Patient-centered care is not simply capitulating to patients’ requests. Patient-centered health care is not a smorgasbord, offering patients what they want, when they want it, regardless of value or cost. Patient-centered care is not throwing information at patients and leaving them to sort it out on their own.22 Patient-centered care is teamwork by clinicians and patients, building healing relationships, and grounded in communication and trust among clinicians, patients, and patients’ families.22
Such teamwork and healing relationships are mandatory to achieve the potential benefits of the Perioperative Surgical Home. They are manifested in the Perioperative Surgical Home by robust patient education, engagement, and empowerment to expect surgical and anesthetic care that fulfills their individual needs, wishes, and context throughout the preoperative, intraoperative, and postoperative periods.23 If the Perioperative Surgical Home can enhance culturally sensitive patient-centered care, particularly among racial and ethnic minorities and individuals with lower socioeconomic status, this health care model will legitimately be a disruptive innovation that reduces health care disparities and increases health care equity.
EMBRACING SHARED DECISION MAKING
Shared decision making makes health care more patient centered. Shared decision making is a continuum.24 When a difficult medical decision needs be made, at their discretion, patients are encouraged to include friends, family, and other health care providers in examining how the outcomes of a particular medical or surgical decision align with the patient’s culture, values, and preferences.25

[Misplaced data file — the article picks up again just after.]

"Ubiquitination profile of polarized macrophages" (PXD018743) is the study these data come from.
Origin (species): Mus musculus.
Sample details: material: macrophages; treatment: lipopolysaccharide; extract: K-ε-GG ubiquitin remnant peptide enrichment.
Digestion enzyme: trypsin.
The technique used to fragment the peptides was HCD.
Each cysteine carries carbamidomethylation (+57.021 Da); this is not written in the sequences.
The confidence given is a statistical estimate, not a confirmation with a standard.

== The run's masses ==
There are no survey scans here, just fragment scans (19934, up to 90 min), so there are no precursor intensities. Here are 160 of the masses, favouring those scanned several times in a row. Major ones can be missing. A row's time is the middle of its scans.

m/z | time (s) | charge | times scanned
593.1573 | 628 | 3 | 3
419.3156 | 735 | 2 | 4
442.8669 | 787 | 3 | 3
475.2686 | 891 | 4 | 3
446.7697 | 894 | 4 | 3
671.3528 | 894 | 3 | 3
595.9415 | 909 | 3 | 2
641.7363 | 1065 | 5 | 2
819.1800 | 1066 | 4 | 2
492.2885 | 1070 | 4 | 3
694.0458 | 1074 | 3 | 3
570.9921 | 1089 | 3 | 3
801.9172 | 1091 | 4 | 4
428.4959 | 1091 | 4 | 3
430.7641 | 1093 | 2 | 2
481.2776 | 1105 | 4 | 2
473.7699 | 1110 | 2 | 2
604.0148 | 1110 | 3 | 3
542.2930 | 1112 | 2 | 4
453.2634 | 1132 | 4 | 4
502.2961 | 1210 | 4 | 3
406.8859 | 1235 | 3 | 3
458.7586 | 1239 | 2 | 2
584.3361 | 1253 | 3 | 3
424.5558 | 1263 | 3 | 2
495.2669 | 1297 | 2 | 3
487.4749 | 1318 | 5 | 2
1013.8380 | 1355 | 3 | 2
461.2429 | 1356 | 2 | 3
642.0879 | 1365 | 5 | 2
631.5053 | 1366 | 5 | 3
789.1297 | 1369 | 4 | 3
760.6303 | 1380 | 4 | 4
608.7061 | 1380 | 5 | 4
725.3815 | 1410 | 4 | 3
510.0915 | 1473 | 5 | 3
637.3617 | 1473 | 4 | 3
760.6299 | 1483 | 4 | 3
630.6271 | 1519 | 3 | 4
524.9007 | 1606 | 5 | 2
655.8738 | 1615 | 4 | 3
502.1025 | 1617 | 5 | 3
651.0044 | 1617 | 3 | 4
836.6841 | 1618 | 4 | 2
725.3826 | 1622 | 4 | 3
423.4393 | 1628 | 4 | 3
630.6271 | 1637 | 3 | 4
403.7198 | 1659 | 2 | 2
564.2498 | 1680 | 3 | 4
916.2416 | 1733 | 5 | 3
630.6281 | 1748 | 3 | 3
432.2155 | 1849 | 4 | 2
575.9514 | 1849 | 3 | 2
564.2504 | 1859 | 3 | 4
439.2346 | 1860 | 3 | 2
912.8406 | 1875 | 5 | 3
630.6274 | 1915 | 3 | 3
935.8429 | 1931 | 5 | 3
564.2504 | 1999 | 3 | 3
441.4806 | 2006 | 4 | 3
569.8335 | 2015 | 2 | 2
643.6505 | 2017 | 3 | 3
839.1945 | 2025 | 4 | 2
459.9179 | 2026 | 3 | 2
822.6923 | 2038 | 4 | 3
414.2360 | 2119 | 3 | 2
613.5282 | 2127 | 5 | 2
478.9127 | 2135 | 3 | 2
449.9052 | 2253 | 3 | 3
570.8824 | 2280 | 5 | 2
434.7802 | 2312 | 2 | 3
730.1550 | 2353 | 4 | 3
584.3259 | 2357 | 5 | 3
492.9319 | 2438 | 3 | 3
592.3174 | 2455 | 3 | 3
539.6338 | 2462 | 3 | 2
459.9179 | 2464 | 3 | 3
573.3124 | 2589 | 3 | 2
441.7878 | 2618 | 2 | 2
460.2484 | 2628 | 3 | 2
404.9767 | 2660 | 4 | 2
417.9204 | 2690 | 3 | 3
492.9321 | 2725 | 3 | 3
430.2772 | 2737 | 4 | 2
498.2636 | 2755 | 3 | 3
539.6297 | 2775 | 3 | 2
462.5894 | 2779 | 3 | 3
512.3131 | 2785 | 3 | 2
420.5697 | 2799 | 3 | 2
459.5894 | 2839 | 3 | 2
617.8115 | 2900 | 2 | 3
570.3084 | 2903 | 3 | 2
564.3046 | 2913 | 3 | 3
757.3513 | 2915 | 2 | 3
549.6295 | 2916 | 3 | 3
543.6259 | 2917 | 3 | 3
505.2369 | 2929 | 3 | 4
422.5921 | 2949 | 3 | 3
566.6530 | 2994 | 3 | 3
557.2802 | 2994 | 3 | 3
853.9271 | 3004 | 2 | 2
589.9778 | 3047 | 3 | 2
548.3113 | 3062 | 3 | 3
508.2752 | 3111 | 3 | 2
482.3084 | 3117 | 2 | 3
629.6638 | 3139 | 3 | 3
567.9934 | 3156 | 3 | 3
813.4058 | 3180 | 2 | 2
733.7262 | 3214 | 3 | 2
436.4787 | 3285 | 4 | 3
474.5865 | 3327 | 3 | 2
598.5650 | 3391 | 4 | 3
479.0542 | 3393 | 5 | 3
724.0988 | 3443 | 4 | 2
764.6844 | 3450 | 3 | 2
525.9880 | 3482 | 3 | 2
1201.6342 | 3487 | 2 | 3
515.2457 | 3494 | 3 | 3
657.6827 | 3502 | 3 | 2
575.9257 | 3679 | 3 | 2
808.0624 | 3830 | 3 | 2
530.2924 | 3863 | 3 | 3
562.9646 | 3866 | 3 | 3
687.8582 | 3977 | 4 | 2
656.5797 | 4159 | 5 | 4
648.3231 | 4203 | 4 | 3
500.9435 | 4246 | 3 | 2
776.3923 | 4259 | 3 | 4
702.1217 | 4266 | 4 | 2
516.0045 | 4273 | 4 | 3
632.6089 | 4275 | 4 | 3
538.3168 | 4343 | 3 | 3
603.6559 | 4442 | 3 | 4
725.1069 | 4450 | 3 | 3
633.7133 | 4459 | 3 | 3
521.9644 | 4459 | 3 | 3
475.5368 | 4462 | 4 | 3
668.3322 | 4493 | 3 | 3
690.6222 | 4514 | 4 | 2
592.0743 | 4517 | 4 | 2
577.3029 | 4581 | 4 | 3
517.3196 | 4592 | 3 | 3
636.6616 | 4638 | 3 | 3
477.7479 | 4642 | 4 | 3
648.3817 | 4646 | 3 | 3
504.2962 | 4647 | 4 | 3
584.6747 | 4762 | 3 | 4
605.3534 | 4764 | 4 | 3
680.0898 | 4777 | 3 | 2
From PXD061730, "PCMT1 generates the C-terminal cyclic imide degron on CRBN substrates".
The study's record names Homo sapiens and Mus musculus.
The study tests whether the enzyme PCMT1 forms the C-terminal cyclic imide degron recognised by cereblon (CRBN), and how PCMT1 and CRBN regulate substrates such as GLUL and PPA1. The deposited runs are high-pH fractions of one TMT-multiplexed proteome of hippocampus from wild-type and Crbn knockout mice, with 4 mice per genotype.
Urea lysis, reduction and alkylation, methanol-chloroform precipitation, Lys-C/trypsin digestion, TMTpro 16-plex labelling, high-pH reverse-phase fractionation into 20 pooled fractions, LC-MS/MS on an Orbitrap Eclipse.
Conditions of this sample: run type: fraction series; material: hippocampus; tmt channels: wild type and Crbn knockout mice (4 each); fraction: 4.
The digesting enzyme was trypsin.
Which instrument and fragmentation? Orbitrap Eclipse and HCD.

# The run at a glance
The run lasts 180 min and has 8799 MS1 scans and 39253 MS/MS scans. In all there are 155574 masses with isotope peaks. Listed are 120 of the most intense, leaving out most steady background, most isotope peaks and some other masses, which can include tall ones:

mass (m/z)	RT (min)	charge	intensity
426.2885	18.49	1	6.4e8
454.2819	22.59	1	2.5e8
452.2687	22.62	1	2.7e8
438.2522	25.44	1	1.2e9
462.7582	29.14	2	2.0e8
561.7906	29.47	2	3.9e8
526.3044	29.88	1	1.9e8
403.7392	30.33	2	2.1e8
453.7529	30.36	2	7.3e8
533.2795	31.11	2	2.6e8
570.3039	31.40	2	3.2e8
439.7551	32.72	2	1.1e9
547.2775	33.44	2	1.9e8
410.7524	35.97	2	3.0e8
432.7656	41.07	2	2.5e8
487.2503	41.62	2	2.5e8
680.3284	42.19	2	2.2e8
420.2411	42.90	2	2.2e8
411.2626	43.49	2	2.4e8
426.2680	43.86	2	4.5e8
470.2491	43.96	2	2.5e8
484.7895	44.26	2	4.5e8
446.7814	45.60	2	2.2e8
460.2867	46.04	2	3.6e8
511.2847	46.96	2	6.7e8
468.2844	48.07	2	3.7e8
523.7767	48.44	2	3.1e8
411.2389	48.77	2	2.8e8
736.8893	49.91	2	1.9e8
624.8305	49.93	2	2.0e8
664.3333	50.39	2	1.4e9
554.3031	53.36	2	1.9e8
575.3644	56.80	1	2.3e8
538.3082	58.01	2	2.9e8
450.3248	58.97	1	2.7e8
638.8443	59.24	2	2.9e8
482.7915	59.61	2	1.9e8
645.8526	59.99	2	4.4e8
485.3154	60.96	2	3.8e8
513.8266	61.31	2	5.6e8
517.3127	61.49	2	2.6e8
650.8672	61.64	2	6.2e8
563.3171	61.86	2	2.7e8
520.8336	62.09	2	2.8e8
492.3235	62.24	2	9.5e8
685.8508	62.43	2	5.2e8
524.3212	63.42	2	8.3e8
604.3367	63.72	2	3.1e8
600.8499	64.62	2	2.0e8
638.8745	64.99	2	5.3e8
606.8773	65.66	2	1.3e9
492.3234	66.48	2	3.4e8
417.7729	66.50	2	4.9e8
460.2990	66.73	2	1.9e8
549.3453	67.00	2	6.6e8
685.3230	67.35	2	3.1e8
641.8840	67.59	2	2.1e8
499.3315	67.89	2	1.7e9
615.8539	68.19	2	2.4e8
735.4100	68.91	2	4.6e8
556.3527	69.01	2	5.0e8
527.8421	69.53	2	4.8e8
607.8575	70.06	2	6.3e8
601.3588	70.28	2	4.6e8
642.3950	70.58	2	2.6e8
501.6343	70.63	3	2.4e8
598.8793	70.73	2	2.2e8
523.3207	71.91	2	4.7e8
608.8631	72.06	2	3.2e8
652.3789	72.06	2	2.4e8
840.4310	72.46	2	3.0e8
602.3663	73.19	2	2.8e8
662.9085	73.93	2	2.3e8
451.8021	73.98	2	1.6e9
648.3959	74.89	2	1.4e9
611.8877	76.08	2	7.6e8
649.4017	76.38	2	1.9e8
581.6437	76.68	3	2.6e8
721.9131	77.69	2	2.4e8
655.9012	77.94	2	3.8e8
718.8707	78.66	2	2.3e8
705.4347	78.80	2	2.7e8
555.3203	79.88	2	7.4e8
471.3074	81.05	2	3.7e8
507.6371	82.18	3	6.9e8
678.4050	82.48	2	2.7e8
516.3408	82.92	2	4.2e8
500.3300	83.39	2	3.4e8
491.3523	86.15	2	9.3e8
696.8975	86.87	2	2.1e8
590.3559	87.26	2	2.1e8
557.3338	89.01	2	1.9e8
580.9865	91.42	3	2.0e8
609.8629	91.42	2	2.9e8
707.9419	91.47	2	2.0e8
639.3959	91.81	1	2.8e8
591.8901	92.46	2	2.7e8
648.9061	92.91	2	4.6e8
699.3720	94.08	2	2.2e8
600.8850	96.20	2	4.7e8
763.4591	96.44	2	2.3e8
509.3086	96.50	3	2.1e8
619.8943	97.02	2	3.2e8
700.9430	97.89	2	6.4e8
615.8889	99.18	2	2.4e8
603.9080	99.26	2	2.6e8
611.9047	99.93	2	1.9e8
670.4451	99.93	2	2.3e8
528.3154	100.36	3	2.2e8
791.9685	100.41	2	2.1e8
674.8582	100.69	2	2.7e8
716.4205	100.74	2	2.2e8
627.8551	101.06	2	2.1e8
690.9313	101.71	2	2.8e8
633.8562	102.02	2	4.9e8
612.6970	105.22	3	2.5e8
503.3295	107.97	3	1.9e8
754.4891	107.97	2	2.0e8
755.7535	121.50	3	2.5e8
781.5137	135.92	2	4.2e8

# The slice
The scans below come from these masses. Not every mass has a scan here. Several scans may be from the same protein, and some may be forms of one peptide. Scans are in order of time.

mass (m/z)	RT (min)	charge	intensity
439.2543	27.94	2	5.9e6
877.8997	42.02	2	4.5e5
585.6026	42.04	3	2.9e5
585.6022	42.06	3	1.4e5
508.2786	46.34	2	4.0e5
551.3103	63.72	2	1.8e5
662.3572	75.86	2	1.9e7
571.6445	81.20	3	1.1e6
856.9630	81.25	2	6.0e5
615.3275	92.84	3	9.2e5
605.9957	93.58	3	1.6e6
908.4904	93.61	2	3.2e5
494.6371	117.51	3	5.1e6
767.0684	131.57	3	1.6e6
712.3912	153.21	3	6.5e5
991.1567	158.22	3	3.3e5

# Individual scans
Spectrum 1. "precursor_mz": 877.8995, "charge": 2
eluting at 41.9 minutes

A recent study of the quality of informed consent found that, before major surgery, 13% of patients could not recall the procedure to be performed, its indications, risks, or alternatives.26 More striking, 33% of patients reported that the decision to proceed with surgery did not address their preferences, values, or goals. Populations at significant risk for concerns about fully informed consent were those speaking a different language and with lower educational levels, indicating a need for targeted interventions in these groups.
Addressing this deficiency in current practice, the Perioperative Surgical Home can foster communication among patients, their chosen confidants, and their clinicians to improve decision quality. The requisite preoperative assessment in the Perioperative Surgical Home is the appropriate venue to inform the patient and family about their clinicians’ professional opinions and consensus on the advisability of the planned procedure. Additionally, the creation and implementation of best practice informed consent can specifically address the needs of patient groups who are not adequately served by existing ad hoc informed consent processes.